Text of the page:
Timmy Zheng is a quiet competitor.
But don’t let his soft-spoken nature fool you into thinking you’ve got one over on him. In fact, he’s already set his trap.
Zheng is a senior at the Academy at Palumbo school, 11th and Catharine streets, and is lauded as one of the best high school chess players in the city. And he’s accomplished that feat in a short amount of time after a long absence from playing the game.
“I technically started playing chess when I was little but then I stopped playing,” Zheng said. “After my sophomore year, I started playing again.”
In just two short years, Zheng has risen from a rook to a king as he currently resides in first place individually in the Philadelphia Scholastic Chess League after the fourth and final tournament of the regular season, which was held on Jan. 28 at the School District of Philadelphia.
The Academy at Palumbo also earned the top seed heading into the playoffs and will earn a free pass through the wildcard round on Feb. 11 and will compete in the semifinals on Feb. 20.
The Griffins have formed a tight group of friends that challenge each other during practices and online. Teammate Brandon Luk was responsible for bringing Zheng onto the roster and it’s been all chess, all the time for the Griffins.
“There was really no one to play with,” Zheng recalled before he joined the team. “So I had less interest in it. But I had Brandon invite me to play again, and it brought the interest back. Now I have more friends that play.”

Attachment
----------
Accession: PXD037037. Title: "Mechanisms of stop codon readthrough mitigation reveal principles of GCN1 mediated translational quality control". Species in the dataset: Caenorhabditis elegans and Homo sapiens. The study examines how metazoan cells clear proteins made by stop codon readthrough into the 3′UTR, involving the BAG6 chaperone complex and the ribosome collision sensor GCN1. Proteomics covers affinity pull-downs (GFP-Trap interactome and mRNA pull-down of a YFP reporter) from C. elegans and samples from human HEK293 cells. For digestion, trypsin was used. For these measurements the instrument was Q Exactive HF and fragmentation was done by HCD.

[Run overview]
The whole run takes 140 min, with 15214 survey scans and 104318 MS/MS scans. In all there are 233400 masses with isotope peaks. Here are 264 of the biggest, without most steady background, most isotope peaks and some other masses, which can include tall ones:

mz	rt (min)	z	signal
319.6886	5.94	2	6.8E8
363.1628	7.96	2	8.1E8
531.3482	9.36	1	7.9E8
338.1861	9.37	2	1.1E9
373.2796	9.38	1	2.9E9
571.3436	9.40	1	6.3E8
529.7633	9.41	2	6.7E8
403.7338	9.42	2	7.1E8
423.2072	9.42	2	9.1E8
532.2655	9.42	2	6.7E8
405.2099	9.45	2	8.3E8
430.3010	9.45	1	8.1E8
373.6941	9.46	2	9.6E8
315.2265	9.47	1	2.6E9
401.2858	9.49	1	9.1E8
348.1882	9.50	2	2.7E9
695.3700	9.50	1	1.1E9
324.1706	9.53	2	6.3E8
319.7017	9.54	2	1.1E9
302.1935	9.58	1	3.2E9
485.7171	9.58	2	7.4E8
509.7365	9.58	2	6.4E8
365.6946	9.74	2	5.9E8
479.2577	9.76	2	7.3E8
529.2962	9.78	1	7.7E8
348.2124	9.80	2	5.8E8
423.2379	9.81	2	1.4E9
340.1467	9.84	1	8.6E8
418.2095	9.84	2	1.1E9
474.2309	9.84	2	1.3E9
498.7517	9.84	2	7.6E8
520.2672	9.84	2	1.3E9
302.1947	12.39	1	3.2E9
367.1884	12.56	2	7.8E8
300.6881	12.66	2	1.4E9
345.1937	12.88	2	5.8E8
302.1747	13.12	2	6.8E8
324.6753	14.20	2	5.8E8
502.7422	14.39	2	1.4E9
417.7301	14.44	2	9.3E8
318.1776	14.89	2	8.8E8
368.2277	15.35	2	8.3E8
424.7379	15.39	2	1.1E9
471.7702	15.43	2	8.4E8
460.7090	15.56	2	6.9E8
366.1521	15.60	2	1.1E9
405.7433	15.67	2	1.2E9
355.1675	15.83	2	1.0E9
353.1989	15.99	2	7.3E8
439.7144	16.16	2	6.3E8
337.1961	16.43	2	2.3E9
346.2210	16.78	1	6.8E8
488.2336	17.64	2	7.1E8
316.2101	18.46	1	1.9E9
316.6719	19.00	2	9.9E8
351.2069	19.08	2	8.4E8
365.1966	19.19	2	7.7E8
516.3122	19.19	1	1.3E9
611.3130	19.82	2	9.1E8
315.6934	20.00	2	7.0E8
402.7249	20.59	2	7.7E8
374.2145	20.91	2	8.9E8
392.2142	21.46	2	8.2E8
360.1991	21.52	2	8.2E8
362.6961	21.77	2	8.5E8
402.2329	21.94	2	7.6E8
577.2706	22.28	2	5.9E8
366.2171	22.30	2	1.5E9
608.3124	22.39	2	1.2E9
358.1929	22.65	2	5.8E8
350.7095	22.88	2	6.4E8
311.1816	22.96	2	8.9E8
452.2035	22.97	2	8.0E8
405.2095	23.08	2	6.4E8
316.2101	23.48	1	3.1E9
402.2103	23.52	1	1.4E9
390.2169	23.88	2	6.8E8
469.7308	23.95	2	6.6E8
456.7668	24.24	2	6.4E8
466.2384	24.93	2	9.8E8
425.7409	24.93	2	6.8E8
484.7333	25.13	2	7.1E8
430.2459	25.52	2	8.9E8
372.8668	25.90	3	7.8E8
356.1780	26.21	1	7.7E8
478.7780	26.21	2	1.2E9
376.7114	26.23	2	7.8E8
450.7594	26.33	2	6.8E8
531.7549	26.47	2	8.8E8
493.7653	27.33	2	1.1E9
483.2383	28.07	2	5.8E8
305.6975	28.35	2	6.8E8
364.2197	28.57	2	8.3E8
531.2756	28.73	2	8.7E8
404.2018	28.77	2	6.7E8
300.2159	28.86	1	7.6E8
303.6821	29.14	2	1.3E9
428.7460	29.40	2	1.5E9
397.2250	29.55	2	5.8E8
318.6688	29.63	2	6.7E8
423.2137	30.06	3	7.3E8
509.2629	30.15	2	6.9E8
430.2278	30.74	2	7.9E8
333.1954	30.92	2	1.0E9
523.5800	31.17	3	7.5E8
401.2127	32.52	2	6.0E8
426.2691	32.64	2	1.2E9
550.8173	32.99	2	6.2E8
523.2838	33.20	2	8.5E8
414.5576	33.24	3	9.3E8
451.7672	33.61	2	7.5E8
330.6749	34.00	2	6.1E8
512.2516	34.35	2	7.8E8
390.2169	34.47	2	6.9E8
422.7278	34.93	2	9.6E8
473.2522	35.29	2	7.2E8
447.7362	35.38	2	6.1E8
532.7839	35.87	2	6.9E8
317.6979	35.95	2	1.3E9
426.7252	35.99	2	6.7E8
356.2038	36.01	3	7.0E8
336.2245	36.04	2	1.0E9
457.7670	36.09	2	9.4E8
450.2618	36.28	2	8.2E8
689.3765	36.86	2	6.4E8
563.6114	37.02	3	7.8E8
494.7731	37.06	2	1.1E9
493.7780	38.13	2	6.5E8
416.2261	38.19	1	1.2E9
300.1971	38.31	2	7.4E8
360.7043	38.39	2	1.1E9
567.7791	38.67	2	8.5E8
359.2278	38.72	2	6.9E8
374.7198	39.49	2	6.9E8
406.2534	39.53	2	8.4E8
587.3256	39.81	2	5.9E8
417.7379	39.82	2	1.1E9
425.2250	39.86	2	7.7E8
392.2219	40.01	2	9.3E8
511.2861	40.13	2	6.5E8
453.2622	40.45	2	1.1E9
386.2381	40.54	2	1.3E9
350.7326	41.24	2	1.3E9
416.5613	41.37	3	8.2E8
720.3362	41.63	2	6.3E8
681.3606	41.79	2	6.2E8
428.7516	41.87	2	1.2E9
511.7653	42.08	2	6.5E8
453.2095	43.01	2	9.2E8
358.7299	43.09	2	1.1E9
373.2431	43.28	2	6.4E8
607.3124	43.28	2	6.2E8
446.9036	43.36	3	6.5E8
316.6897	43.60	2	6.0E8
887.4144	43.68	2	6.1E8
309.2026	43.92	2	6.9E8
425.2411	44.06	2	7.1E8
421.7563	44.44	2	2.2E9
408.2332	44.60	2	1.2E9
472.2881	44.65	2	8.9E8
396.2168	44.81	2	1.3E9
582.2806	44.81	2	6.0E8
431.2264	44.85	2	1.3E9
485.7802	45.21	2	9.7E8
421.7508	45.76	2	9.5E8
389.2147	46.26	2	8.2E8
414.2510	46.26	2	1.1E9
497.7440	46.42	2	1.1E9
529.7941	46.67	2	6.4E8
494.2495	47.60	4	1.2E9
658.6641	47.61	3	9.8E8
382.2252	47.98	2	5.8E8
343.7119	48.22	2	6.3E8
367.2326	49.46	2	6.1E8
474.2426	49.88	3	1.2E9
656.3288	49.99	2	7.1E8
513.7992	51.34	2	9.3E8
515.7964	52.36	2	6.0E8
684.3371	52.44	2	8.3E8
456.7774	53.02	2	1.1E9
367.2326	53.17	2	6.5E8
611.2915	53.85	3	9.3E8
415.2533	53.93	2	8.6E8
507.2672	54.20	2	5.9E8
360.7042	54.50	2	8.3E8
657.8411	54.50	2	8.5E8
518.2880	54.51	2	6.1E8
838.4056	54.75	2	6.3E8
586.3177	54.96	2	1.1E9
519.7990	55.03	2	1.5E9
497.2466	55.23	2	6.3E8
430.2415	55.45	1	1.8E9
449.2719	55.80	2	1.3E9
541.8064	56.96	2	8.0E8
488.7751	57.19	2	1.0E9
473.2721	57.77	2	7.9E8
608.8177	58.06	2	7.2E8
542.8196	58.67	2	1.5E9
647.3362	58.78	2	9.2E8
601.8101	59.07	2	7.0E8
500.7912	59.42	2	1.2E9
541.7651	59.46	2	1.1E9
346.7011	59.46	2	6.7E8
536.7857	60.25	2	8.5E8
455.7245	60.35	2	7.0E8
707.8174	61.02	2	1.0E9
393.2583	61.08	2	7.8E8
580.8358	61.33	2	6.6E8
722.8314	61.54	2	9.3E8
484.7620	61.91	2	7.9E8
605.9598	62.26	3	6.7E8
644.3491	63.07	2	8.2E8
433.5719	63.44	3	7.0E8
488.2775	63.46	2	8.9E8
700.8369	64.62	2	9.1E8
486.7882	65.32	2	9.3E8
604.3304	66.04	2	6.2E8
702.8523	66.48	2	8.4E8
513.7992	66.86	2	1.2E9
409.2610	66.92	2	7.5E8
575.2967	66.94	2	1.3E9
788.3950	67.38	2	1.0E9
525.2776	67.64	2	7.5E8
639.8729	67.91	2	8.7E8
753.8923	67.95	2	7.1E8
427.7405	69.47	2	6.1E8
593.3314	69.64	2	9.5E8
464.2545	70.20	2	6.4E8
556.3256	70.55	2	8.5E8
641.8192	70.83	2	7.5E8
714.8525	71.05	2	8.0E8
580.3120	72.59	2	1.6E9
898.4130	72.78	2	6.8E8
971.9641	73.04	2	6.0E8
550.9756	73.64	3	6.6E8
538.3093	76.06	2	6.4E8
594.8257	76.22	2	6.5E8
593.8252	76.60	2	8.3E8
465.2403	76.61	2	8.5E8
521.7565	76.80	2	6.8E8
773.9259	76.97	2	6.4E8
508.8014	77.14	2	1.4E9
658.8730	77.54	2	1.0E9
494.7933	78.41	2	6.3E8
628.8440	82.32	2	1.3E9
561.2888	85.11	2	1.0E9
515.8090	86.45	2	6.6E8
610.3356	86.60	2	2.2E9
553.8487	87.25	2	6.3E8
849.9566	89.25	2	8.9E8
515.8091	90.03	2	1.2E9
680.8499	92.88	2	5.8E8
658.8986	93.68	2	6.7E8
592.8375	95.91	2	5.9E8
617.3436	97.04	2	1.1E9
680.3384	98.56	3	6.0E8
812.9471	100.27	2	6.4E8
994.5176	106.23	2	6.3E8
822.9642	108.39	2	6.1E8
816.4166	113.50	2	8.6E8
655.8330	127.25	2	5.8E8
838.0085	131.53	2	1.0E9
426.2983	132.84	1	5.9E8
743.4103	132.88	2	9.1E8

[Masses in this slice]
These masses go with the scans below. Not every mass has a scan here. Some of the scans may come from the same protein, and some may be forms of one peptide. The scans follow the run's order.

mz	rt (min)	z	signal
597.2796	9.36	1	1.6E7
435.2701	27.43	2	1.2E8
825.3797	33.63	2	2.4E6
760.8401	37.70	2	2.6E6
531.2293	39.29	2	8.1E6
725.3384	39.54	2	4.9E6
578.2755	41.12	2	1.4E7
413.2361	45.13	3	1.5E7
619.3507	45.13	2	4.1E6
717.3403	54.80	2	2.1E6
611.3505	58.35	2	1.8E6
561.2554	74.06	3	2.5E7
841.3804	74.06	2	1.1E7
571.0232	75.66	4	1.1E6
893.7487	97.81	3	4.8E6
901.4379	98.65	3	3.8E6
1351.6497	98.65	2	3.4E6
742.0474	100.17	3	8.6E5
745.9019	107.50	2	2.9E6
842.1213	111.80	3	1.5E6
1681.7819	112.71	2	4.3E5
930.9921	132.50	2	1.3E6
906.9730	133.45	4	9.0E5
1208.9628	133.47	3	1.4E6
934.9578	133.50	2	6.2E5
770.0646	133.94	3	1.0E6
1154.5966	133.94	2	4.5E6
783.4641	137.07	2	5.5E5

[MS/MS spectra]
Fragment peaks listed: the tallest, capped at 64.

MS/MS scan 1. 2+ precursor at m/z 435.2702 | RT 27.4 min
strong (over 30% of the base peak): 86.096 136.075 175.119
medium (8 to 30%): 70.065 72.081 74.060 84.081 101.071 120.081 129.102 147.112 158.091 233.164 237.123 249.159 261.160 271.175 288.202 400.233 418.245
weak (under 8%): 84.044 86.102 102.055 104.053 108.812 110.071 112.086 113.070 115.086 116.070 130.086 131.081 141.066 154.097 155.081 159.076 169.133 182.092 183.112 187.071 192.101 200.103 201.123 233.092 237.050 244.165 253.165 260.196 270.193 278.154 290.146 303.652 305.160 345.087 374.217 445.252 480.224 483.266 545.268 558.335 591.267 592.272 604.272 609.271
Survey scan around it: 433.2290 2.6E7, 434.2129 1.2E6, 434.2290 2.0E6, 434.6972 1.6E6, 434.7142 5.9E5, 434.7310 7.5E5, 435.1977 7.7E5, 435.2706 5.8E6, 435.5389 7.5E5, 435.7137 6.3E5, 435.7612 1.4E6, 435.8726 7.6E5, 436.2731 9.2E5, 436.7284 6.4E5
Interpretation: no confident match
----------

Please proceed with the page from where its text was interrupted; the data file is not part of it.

Those friends also include teammates Bobby Fishburn-Spivery, Andy Nguyen, Timothy Sontono, Son Luu and Mythi Nguyen, who were all ranked highly in the league as of last week. They all get along together really well.
“There’s a good camaraderie,” Academy at Palumbo chess coach Ed Myers said. “Generally, we’ve been able to field a solid team and the distribution of talent is pretty even with the exception of Timmy, who is a super player. For that reason, we’ve been able to remain in first place.”
There are 112 high school students listed on the league standings, with Zheng sitting at the top.
“He’s very dedicated to learning the game and studying strategy and tactics,” Myers said. “He works at it very hard and spends a lot of time online playing chess, where a lot of students build up their knowledge base. It’s really gratifying to see how the students teach each other.”
Zheng has other talents as well. He takes part in robotics and coding club at school and he plans to study computer science at Drexel University next year. He’s hoping to play chess next year as a club sport for the Dragons. But right now, improving among his peers is the main focus for Zheng, who enjoys the tactical side of defeating his foes.
“I like the tactics of it,” Zheng said. “It feels good when you figure out a tactic that helps you win. It’s exciting.”
Zheng carries a United States Chess Federation rating of 1654, which is also highest in the league. Players are rated and matched up against other players of a similar caliber to keep games competitive. Zheng plays against the best of the best on a daily basis.
And he quietly enjoys the challenge.
“He’s very quiet and very unassuming but it didn’t take long for us to recognize that he was an exceptional talent,” Myers said. “He’s been a great asset to our team.”